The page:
Selling Your Business
Let us look at a couple of the statistics related to selling a business. A study by RSM Bird Cameron in 2007, predicted that over the next ten years a very large number of small-medium businesses will be sold. These business sales will result largely from the group of people referred to as the baby boomer generation. The baby boom era produced a generation of people with a high degree of entrepreneurial spirit. For a number of factors they pursued starting their own businesses over corporate employment. So the late 60s, 70s and 80s, saw a higher number of small businesses being started than before. For various reasons the baby boomers wanted to get out of the normal workforce and into the flexible environment of small business ownership.
Now as baby boomers reach retirement age, they are looking to sell their businesses and “cash out”. The study from Bird Cameron estimated that 80% of baby boomer business owners have their entire personal net worth tied up in their business and must sell their business in order to retire. Over the next ten years, this statistic will be reflected in the large number of businesses which become available for sale.
As we discussed previously, many business owners, in fact 33% according to the statistics, have not created an exit strategy for their business. They do not perceive that their business has any value and they intend to simply shut their doors and walk away. These business owners have worked hard to build their business, develop goodwill and customer satisfaction and yet, they do not recognise, or know how to prepare their business for sale.
Preparing a Business for Sale
Unfortunately, 75% of businesses placed on the market never sell. This statistic can be discouraging, but if you properly prepare your business for sale, you can dramatically increase your odds of selling your business and getting the most amount of money for it. First, you need to set your business up to target a certain type of buyer. Let us have a look at that. You need to ask, who is going to buy the business? Most people in the small business world end up selling their business to someone who is actually a staff member of the business, or a competitor. Both of these buyers are going to value your business in a way that does not give you the maximum amount of money. In fact, their goal will be to pay you the least amount of money. Your focus as a seller is to find someone willing to pay you the most amount of money for your business. To find this buyer you need to look outside of your industry to investors rather than buyers who want to work in the business.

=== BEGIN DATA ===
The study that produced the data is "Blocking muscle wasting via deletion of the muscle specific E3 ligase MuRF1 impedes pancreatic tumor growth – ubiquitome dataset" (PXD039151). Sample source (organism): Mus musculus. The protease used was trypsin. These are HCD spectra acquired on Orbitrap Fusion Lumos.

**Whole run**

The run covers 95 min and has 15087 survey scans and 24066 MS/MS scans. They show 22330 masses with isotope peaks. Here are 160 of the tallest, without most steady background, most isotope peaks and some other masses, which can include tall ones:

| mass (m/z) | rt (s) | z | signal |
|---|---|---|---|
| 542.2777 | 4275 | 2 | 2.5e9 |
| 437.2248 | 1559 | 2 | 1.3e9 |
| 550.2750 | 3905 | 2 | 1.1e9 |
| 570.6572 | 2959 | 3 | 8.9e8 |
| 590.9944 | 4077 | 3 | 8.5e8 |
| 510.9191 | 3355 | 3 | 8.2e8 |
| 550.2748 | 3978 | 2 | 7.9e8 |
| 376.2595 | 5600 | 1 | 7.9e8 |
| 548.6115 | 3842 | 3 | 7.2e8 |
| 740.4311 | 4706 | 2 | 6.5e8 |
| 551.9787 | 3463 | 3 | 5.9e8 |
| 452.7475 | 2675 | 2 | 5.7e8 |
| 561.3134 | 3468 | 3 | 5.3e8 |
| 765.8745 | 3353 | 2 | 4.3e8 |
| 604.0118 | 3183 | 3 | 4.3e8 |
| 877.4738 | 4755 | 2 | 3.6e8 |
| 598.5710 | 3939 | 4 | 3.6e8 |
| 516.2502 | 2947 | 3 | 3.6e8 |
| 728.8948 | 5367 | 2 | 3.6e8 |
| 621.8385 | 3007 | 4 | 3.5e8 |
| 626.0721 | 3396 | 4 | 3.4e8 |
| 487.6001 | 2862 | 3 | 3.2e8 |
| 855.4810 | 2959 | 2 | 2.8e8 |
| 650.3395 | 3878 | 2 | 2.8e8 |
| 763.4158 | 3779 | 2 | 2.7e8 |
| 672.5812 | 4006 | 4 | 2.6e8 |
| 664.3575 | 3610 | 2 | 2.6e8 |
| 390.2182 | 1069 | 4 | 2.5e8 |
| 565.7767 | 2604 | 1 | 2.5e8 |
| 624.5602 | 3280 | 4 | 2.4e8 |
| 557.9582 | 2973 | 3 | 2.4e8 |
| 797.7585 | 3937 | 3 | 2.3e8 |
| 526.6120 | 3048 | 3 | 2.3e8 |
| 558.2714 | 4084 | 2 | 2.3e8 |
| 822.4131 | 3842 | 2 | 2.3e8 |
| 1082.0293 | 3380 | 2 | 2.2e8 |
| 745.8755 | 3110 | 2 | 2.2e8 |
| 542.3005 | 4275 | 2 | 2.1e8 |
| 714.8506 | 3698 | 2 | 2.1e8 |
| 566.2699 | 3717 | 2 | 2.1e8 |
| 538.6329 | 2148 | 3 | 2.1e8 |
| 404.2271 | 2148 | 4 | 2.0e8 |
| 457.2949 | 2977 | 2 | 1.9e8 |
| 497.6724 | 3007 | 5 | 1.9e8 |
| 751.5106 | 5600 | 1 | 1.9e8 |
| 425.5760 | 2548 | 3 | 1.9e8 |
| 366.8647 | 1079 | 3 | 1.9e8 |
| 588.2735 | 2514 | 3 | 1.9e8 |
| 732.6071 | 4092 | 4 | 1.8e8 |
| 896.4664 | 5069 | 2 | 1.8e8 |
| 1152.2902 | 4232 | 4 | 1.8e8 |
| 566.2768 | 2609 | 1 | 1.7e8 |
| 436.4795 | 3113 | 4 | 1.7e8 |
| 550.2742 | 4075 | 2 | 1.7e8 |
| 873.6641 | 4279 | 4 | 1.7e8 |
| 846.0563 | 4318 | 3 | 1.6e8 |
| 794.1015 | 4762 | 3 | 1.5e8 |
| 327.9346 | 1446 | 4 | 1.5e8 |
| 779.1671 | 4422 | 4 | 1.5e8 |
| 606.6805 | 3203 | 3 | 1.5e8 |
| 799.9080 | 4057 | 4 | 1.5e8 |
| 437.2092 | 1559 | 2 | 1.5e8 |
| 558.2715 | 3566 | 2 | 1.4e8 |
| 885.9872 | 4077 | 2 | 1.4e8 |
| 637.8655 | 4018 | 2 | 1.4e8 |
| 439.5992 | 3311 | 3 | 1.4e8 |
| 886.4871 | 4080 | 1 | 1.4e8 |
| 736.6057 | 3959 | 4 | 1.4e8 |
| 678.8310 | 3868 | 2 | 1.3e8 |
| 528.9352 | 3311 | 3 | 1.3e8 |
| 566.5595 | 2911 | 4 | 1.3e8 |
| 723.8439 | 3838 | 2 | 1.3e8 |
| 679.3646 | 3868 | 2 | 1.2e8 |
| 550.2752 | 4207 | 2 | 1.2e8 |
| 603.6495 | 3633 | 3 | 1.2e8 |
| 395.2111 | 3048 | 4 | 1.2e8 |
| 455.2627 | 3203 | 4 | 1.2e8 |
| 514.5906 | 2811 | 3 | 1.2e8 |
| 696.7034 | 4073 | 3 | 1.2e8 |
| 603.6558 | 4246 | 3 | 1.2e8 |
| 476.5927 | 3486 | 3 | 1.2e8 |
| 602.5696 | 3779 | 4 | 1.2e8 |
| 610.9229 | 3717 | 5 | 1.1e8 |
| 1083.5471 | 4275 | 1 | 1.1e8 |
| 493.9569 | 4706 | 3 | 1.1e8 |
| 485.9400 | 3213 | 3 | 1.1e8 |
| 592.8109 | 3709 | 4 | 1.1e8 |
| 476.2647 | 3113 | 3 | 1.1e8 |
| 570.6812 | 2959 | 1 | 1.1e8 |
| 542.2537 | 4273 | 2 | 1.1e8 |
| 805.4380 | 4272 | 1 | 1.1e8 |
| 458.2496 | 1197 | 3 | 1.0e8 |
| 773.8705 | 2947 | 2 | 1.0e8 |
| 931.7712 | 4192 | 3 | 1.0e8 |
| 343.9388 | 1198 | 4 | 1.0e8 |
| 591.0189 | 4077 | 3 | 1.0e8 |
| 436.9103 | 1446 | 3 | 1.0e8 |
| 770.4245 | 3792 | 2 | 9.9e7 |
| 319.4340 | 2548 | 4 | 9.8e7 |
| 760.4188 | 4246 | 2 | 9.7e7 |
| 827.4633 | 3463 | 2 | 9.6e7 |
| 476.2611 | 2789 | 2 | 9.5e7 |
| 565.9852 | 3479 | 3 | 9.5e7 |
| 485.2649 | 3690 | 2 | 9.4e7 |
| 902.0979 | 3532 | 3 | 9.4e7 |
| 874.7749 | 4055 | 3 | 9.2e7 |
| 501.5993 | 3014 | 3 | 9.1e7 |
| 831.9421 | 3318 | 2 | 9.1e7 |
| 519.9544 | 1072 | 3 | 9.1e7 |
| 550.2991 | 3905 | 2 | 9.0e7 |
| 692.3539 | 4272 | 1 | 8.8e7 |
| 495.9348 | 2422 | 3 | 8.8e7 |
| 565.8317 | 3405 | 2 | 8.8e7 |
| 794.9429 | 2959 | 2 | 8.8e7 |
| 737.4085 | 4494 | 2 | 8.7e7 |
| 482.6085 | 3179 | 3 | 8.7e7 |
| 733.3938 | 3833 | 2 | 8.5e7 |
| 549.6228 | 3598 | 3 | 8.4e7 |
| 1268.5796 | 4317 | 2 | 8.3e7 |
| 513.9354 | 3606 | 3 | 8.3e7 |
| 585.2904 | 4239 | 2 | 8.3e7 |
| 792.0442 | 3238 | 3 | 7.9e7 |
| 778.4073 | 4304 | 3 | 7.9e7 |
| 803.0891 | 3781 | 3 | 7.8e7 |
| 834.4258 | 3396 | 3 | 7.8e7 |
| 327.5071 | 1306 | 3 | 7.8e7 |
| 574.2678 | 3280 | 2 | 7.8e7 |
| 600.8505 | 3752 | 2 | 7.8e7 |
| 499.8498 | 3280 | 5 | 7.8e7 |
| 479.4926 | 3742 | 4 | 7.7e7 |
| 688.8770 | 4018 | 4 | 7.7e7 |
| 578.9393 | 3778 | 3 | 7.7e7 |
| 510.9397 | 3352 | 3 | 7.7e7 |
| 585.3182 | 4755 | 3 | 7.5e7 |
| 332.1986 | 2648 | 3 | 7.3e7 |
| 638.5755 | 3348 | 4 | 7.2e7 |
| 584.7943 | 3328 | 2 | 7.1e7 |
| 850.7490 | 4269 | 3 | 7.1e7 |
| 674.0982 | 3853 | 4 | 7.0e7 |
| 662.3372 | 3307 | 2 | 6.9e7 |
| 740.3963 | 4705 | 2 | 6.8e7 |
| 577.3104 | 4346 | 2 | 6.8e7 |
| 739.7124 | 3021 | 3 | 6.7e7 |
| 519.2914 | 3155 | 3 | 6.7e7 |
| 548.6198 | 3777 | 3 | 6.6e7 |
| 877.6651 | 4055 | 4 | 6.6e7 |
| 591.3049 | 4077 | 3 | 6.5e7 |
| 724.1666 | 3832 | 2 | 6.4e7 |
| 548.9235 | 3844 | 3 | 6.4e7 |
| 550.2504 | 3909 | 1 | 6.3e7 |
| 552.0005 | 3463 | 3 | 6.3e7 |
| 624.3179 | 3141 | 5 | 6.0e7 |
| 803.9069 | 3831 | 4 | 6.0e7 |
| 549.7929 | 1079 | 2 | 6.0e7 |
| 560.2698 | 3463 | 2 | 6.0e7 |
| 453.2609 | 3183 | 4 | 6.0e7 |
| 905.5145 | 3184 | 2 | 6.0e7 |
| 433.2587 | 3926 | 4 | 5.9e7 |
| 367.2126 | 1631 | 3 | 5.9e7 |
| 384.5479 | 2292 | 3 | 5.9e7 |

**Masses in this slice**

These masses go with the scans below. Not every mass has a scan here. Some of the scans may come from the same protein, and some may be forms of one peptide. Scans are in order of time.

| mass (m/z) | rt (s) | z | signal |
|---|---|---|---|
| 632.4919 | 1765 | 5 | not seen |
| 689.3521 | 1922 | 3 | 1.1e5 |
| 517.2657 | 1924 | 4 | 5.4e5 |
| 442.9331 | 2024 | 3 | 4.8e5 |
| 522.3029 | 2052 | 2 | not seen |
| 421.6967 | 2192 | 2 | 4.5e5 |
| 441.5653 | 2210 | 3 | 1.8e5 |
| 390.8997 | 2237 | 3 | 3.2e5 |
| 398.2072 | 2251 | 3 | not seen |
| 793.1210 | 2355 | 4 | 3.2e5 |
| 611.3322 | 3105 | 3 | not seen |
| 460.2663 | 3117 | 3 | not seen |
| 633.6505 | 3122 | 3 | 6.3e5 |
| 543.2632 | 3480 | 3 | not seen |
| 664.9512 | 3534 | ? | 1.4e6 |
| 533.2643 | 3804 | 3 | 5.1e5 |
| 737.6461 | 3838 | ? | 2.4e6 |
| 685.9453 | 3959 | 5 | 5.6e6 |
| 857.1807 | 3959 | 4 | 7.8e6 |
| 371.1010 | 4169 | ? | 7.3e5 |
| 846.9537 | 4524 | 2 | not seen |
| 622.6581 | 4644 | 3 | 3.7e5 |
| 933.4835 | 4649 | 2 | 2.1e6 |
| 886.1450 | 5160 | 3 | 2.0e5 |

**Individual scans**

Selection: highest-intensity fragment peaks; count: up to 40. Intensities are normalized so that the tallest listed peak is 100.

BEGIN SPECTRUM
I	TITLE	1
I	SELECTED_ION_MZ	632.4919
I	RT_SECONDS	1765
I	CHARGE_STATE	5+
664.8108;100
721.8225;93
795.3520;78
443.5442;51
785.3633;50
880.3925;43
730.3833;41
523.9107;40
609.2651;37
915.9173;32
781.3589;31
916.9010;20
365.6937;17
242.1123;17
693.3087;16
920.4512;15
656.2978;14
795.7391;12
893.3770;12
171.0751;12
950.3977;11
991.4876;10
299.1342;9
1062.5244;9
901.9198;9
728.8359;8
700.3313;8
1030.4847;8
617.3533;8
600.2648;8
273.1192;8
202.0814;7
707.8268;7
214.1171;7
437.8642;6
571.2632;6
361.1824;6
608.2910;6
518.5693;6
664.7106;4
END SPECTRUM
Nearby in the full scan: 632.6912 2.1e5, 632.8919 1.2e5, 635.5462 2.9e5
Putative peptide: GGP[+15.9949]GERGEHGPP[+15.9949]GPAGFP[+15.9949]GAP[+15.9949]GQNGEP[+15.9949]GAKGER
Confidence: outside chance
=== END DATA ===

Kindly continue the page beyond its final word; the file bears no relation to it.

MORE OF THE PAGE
To design your business to appeal to investors, it comes back to the concept that your business needs to be able to run without you being there. To illustrate this point, consider a coffee shop where the owner opens the doors every morning and locks the doors every night. As an owner, you come to work, do everything yourself or with the help of a couple of employees, get some money and go home. In this case, only buyers who want to buy a job for themselves will be interested. Remember, these buyers are in the “least amount of money” category.
Your goal, therefore, should be to add value to your business to attract investors. Becoming an “absentee owner” where you own the business but don’t actually work in it, will catapult your business to a much higher net worth than other businesses an investor may consider buying. To add equity, you should think of your business as an entity that can function without you. Using the coffee shop example, if you design your business so that your employees can take care of every aspect of your business without you there, you are free to grow your business. You can “feed” your employees ideas; have them execute the ideas; and build your customer base. The coffee and other products are sold without you being directly involved in the day to day activities. This type of business will be worth more money and attract the interest of investors. In an upcoming chapter on systemising your business, you will learn more about streamlining your business to run efficiently without you.